Just days following the rigorous three-week syllabus of the U.S. Army’s physically and mentally demanding Expert Field Medical Badge, two Soldiers from Landstuhl Regional Medical Center joined a third Soldier, to compete for LRMC’s 2022 Best Medic title.
The competition, held Nov. 16-18, held at a local level by most Active-Duty, National Guard and Reserve Army units, is formally known as the Command Sergeant Major Jack L. Clark, Jr. Best Medic Competition and culminates with Soldiers representing their respective units at an Army-wide event.
Competitors included U.S. Army Sgt. Jhoshua Alfaro, a behavioral health specialist at U.S. Army Health Clinic Baumholder; U.S. Army Sgt. Eli Jeanquart, a biomedical equipment specialist at LRMC, and Sgt. 1st Class Peter Bassman, a combat medic at LRMC.
“It's a lot of fun,” said Sgt. 1st Class Peter Bassman, noncommissioned officer in charge at LRMC’s Family Medicine Clinic.
Bassman, who himself had been part of the EMFB course staff the weeks prior, praised Alfaro and Jeanquart for volunteering to compete for Best Medic less than a week following their successful completion of the EFMB course, and for pursuing career development despite not having a traditional combat-focused medical military occupational specialty.
“(Alfaro and Jeanquart) are not (combat medics), so them being out here definitely speaks to who they are and their capabilities,” said Bassman, a native of Union County, New Jersey.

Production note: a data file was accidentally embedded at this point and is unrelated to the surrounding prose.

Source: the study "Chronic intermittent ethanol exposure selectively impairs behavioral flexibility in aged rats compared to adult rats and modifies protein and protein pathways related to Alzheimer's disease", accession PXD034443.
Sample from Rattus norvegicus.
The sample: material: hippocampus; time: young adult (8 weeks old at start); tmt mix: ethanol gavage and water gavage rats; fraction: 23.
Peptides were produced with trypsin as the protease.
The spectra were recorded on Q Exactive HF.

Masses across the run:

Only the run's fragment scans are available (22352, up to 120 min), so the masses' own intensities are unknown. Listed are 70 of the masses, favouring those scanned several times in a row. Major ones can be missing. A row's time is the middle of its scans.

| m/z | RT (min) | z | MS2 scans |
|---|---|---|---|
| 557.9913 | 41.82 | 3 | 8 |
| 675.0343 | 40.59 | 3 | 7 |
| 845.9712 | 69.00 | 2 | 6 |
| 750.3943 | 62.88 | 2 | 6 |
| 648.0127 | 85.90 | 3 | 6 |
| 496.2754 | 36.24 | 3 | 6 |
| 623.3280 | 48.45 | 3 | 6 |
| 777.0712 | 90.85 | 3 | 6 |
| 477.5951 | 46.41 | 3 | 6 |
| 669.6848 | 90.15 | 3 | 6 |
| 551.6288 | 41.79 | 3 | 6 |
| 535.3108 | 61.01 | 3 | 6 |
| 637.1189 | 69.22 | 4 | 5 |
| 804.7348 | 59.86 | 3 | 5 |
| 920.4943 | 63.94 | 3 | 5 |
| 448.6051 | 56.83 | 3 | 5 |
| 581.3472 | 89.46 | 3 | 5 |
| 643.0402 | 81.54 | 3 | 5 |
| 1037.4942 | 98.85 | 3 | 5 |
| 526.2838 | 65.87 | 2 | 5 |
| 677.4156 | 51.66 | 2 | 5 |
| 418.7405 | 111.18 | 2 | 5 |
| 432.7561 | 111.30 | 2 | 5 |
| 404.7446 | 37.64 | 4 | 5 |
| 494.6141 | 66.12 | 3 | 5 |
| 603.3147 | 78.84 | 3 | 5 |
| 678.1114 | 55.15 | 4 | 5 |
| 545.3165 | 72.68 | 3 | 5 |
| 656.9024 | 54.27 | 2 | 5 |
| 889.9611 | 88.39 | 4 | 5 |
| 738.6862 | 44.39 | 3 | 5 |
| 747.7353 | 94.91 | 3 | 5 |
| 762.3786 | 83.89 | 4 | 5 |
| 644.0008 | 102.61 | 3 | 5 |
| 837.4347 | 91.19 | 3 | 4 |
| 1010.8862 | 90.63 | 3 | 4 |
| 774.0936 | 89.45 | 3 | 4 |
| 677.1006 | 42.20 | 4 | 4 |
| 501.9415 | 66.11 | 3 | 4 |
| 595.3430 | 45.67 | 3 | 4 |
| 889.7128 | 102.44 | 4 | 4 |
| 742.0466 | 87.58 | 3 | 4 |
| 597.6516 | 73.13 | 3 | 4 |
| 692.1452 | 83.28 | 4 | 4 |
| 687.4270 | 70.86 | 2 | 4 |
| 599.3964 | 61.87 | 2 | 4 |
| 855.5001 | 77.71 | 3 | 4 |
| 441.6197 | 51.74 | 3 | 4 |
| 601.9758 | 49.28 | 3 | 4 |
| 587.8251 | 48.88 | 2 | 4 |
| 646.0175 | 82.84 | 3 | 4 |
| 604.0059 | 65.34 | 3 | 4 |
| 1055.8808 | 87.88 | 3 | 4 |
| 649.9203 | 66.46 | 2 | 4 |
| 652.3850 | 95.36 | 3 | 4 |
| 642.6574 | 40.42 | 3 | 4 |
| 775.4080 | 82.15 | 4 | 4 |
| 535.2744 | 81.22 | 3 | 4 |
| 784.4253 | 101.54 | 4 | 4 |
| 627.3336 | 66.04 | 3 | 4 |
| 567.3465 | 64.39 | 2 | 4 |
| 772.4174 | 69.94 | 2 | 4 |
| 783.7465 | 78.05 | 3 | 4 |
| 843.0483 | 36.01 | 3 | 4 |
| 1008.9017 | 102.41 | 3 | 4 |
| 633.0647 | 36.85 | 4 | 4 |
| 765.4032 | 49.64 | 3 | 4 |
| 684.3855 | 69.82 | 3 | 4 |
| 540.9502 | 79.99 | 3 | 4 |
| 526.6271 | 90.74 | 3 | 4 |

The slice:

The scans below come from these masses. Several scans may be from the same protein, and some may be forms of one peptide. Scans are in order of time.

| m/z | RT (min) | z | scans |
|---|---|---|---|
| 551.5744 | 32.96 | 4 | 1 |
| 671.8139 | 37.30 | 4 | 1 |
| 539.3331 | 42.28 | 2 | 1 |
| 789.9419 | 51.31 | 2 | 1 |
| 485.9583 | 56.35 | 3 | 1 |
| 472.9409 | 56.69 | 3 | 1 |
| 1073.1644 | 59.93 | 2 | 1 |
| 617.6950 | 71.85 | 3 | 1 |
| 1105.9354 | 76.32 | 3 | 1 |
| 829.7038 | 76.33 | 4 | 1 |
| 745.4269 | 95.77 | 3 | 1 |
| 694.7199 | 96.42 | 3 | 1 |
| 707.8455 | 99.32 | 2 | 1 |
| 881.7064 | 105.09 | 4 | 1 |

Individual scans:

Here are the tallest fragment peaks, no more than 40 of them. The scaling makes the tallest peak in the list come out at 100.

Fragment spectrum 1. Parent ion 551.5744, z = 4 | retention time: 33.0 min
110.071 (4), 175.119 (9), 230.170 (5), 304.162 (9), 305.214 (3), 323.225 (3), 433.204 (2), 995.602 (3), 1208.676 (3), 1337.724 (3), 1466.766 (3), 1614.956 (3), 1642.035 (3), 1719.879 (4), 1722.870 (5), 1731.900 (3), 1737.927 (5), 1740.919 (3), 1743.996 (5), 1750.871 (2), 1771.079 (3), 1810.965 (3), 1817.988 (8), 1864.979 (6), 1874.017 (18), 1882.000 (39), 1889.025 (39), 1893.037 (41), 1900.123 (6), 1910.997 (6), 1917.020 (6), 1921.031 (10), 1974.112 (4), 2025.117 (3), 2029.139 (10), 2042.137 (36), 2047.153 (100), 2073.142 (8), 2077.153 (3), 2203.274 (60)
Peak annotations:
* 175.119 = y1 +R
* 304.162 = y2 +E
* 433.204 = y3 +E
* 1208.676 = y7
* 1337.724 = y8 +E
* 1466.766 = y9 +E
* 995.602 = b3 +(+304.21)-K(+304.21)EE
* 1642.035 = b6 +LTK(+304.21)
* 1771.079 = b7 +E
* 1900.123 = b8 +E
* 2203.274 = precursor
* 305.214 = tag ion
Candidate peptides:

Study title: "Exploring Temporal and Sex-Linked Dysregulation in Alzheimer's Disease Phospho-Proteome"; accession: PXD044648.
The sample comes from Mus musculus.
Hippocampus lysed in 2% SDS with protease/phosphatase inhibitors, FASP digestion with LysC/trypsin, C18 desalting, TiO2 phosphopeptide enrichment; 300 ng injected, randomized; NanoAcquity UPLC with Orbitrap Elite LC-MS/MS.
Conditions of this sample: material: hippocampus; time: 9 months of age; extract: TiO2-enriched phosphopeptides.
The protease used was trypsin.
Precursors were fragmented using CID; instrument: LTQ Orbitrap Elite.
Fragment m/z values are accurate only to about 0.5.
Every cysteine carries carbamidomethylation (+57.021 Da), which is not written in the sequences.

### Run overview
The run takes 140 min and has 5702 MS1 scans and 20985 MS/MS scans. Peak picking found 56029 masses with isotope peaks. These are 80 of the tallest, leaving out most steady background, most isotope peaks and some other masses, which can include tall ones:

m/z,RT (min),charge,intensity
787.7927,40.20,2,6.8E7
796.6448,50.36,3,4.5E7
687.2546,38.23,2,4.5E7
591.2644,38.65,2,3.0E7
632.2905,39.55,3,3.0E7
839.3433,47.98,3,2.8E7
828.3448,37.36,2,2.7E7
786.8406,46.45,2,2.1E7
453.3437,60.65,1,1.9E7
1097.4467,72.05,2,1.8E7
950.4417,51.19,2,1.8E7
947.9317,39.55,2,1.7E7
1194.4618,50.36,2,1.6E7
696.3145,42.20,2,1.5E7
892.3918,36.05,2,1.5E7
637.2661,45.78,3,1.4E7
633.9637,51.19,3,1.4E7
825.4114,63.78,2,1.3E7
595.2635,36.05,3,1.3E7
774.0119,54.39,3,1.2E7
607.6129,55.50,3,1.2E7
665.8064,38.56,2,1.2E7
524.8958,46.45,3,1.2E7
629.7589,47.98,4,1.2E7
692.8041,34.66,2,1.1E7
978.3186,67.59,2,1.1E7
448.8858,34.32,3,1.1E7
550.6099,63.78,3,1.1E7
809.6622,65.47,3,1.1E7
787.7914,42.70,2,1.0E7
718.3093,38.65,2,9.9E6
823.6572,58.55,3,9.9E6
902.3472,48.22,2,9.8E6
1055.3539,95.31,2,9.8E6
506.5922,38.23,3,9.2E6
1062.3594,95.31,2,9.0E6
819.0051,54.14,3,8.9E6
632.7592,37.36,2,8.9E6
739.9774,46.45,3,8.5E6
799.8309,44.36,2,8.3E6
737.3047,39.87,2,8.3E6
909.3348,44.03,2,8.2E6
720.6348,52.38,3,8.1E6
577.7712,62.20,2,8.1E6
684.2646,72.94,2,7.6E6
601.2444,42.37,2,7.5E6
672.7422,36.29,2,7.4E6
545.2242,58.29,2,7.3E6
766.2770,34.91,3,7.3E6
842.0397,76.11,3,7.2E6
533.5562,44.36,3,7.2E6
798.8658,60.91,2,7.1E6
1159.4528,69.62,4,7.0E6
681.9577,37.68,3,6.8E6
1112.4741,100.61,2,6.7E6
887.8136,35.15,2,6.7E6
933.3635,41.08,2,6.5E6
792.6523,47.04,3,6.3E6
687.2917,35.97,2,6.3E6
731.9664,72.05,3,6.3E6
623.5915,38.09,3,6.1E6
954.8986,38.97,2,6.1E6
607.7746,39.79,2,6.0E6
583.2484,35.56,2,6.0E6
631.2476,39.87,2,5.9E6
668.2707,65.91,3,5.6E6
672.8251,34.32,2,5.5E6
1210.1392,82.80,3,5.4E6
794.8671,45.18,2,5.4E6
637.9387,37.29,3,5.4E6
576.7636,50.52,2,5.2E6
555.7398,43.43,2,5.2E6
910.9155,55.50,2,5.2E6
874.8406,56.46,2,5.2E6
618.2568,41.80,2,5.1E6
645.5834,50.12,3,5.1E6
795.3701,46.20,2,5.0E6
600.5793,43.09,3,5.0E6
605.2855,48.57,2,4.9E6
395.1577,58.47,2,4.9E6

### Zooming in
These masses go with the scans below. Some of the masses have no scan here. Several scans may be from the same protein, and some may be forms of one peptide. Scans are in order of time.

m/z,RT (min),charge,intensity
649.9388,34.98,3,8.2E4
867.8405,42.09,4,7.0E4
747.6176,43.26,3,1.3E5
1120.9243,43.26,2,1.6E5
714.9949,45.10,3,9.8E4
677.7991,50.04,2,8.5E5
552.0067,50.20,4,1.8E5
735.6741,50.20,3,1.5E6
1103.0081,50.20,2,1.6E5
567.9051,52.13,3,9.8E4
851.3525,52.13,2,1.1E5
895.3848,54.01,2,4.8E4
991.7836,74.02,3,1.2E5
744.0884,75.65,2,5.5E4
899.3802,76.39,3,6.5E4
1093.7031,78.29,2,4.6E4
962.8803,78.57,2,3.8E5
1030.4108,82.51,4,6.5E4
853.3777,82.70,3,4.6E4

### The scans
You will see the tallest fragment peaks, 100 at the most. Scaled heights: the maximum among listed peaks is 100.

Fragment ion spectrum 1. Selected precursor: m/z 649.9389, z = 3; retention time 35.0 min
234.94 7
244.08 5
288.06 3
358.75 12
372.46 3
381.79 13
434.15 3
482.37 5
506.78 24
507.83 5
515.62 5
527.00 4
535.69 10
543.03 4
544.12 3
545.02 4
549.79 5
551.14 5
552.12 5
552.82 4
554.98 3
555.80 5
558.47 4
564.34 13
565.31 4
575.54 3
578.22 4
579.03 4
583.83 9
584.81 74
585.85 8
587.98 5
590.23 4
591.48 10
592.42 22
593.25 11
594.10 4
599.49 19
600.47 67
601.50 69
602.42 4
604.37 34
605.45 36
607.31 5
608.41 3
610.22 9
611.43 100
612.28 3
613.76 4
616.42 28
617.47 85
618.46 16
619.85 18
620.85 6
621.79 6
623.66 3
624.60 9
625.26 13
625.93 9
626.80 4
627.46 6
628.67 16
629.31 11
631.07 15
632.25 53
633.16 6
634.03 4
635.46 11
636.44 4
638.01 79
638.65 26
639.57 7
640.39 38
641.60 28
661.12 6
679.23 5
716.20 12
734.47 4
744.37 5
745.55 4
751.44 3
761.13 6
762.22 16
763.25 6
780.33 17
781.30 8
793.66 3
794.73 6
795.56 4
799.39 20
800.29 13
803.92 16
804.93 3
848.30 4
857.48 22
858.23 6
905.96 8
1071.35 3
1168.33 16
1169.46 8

During the 72-hour period, the Soldiers were tested in a series of events including the Army Combat Fitness Test, a stress shoot, various road marches, day and night land navigation, litter obstacle course, combat testing lanes, and prolonged field care.
Although the competition weighs heavily on medical ability and physical readiness, the combat testing lane assessed the Soldiers’ knack in traditional soldiering skills such as movement under fire; nine-line medical evacuation request; and Chemical, Biological, Radiological, Nuclear and Explosives (CBRNE) response.
Following the three-day competition, competitors were lauded by hospital leadership for their efforts.
“Just remember that we don't get to pick when we go to the fight. We don't get to pick the weapon,” explained U.S. Army Command Sgt. Maj. Alain Ayan, LRMC command sergeant major. “When (the competitors) went out there, they were tired, they got wet, they went to the trenches. You must do things like this. You need people that will stand up and say let me challenge myself.”
The competition concluded with Alfaro and Bassman being recognized as LRMC’s Best Medic team, who will go on to compete at Medical Readiness Command, Europe’s Best Medic competition later this month.
“This is what it’s all about. To have the courage, the dedication, and professionalism it takes coming off that type of training event (EFMB) and say I've got this,” added U.S. Army Col. Andrew Landers, commander, LRMC. “Not a lot of people answered the call (to compete), but all three of these soldiers should be an inspiration to everyone in our formation. They showed courage, willingness, professionalism, and the dedication to be something above and beyond."